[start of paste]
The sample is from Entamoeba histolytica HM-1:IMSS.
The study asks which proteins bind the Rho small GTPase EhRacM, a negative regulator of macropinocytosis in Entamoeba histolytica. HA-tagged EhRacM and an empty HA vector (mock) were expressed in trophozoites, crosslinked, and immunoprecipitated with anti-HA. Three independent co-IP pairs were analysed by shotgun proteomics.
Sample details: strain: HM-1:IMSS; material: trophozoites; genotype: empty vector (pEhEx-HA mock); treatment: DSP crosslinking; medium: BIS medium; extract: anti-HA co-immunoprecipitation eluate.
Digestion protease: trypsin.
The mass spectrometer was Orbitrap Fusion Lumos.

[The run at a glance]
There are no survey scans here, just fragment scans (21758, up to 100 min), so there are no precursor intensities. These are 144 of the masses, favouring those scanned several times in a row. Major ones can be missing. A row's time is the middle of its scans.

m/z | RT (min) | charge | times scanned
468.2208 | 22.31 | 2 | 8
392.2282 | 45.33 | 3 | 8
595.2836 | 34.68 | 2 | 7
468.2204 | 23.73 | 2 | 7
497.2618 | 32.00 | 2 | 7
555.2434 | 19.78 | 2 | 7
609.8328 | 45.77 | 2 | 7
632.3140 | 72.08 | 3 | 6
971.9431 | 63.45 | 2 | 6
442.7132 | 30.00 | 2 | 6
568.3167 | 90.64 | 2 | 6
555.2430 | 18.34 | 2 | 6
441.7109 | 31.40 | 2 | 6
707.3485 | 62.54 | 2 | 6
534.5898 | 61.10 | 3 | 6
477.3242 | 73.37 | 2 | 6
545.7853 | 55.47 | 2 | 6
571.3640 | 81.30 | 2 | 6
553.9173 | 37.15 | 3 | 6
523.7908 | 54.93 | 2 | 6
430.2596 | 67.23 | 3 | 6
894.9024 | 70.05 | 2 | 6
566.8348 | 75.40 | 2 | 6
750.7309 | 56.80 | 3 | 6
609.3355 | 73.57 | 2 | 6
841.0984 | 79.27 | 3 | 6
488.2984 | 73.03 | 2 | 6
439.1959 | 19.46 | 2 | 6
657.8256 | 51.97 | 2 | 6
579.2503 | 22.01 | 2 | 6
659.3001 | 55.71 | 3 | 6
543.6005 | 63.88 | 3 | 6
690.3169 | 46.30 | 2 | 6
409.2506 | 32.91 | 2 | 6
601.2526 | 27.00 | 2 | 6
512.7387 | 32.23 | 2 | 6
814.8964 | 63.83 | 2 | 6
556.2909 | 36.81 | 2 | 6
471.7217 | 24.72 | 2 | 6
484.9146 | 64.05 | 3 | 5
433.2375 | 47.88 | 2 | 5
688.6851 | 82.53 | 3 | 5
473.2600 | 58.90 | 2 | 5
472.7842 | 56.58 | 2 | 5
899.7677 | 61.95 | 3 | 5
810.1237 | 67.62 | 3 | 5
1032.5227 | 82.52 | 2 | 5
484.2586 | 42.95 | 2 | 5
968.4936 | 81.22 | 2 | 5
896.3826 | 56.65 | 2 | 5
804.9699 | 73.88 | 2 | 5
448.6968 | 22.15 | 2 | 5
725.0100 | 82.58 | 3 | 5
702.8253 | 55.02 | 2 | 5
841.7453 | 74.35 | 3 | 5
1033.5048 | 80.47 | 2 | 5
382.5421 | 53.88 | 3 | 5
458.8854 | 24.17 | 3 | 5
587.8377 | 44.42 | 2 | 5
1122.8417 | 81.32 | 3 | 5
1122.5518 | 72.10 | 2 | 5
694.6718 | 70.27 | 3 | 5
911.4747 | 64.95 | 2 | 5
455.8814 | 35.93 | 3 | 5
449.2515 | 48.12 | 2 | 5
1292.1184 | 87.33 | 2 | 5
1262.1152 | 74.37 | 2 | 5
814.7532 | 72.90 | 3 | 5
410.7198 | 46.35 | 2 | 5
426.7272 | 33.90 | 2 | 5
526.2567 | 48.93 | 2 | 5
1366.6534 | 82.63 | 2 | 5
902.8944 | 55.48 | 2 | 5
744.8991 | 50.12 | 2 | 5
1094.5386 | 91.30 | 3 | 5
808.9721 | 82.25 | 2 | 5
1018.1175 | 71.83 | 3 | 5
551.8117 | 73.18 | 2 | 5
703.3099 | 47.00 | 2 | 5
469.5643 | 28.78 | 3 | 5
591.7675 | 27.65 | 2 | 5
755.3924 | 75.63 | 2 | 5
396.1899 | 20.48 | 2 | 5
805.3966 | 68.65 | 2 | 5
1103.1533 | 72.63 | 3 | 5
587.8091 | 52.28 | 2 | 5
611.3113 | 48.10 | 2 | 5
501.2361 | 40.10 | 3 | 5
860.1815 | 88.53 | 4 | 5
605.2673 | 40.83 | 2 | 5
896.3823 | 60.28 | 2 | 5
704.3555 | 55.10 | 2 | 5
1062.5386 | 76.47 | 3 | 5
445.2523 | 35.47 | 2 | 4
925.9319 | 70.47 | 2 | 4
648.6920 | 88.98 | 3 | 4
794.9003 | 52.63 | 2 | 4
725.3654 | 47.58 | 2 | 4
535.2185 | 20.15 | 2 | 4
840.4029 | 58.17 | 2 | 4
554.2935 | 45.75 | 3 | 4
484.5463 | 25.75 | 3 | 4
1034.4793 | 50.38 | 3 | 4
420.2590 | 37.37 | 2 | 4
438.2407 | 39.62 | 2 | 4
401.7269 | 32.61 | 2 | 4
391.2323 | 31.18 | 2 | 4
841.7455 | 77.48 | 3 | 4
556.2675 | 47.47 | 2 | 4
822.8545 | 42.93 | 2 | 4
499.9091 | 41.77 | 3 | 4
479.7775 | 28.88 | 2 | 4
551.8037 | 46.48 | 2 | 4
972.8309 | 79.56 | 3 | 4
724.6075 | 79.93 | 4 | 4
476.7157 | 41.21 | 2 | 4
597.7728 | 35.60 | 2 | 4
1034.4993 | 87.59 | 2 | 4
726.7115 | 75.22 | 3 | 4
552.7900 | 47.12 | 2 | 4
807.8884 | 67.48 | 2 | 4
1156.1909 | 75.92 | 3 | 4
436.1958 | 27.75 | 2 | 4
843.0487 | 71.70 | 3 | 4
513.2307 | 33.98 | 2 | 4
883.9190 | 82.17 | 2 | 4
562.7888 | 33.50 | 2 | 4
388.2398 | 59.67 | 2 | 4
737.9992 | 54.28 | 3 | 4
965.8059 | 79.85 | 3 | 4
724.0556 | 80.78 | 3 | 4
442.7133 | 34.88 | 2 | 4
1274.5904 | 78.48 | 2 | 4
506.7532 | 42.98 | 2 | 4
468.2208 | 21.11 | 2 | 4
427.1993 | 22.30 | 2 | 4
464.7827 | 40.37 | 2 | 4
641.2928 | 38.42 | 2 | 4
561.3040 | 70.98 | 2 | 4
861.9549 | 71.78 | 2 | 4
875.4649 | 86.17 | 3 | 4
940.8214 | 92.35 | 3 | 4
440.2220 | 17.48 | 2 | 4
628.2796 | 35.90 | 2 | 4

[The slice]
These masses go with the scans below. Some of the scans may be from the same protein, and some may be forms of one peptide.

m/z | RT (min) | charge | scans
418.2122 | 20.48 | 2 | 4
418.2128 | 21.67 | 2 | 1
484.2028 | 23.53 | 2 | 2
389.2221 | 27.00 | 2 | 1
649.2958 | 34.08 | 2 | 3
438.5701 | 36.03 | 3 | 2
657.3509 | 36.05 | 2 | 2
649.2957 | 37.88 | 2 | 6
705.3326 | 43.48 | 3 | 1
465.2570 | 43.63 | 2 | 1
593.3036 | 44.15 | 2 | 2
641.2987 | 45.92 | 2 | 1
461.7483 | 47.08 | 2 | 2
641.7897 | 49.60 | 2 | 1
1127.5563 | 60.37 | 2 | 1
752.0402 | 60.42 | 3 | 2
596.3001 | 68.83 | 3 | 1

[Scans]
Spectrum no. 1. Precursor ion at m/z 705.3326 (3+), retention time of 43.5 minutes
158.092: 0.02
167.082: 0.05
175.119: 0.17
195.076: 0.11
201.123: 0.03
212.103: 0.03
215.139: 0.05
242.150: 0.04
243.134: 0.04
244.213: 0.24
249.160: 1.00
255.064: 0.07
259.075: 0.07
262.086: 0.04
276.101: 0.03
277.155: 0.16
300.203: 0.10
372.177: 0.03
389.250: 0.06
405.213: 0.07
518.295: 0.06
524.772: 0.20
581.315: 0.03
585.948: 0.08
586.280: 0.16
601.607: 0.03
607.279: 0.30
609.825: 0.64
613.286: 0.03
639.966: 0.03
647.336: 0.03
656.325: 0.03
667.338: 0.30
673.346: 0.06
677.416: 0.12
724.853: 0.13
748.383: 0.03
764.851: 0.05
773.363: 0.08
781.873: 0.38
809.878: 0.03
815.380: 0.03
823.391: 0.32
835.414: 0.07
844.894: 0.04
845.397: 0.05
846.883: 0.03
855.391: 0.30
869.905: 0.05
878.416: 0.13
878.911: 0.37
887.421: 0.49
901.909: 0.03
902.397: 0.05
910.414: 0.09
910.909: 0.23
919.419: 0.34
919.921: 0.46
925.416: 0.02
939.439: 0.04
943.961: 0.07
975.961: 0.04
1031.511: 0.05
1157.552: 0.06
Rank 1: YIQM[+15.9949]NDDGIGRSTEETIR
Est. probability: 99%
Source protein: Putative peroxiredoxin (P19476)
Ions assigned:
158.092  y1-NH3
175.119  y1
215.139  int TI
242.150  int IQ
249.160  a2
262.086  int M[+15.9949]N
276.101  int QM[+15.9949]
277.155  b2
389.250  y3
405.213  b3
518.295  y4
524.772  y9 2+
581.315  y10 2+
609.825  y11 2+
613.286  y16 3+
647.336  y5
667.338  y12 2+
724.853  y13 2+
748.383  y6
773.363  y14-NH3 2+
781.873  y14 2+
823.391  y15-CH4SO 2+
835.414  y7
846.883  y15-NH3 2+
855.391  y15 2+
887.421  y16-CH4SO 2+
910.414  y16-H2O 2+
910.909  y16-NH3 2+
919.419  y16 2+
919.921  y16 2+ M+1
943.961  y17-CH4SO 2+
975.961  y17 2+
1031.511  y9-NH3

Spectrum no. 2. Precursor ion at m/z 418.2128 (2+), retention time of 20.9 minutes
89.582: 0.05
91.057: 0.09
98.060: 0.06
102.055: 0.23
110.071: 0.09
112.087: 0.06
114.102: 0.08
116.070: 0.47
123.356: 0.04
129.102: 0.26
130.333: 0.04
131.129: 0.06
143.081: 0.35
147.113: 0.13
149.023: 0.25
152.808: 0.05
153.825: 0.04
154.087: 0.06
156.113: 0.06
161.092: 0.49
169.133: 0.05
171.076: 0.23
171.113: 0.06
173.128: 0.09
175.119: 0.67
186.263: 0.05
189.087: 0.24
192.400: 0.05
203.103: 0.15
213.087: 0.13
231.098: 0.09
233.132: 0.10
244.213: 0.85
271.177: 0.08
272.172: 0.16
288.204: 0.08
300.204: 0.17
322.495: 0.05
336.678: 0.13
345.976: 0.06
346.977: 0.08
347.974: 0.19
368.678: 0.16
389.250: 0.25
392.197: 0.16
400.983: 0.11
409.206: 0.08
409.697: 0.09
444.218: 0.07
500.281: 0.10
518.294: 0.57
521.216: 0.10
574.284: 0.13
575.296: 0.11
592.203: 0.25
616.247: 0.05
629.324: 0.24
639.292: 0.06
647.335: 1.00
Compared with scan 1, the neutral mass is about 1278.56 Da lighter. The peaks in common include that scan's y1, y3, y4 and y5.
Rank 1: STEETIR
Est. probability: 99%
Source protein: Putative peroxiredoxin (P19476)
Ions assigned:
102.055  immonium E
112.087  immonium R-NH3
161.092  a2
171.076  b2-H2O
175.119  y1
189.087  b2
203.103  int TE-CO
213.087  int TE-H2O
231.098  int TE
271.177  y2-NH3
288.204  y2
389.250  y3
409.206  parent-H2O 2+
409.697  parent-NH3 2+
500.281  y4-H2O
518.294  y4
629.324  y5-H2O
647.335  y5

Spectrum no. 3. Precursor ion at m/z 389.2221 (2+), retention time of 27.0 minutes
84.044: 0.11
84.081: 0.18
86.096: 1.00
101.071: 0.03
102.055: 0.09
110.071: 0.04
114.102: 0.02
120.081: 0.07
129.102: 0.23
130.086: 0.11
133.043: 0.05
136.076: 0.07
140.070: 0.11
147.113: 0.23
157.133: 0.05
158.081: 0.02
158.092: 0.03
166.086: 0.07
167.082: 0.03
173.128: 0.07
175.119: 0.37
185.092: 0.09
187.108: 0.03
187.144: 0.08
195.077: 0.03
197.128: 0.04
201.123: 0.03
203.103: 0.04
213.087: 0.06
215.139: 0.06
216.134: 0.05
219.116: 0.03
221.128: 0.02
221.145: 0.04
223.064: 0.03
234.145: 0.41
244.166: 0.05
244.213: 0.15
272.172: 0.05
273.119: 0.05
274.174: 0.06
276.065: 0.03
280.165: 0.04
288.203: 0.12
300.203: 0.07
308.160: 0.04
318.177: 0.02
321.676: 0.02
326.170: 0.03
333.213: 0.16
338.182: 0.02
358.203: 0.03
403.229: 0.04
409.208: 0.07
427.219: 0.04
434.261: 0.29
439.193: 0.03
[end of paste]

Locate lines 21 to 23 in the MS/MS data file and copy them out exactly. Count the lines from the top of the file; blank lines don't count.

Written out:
441.7109 | 31.40 | 2 | 6
707.3485 | 62.54 | 2 | 6
534.5898 | 61.10 | 3 | 6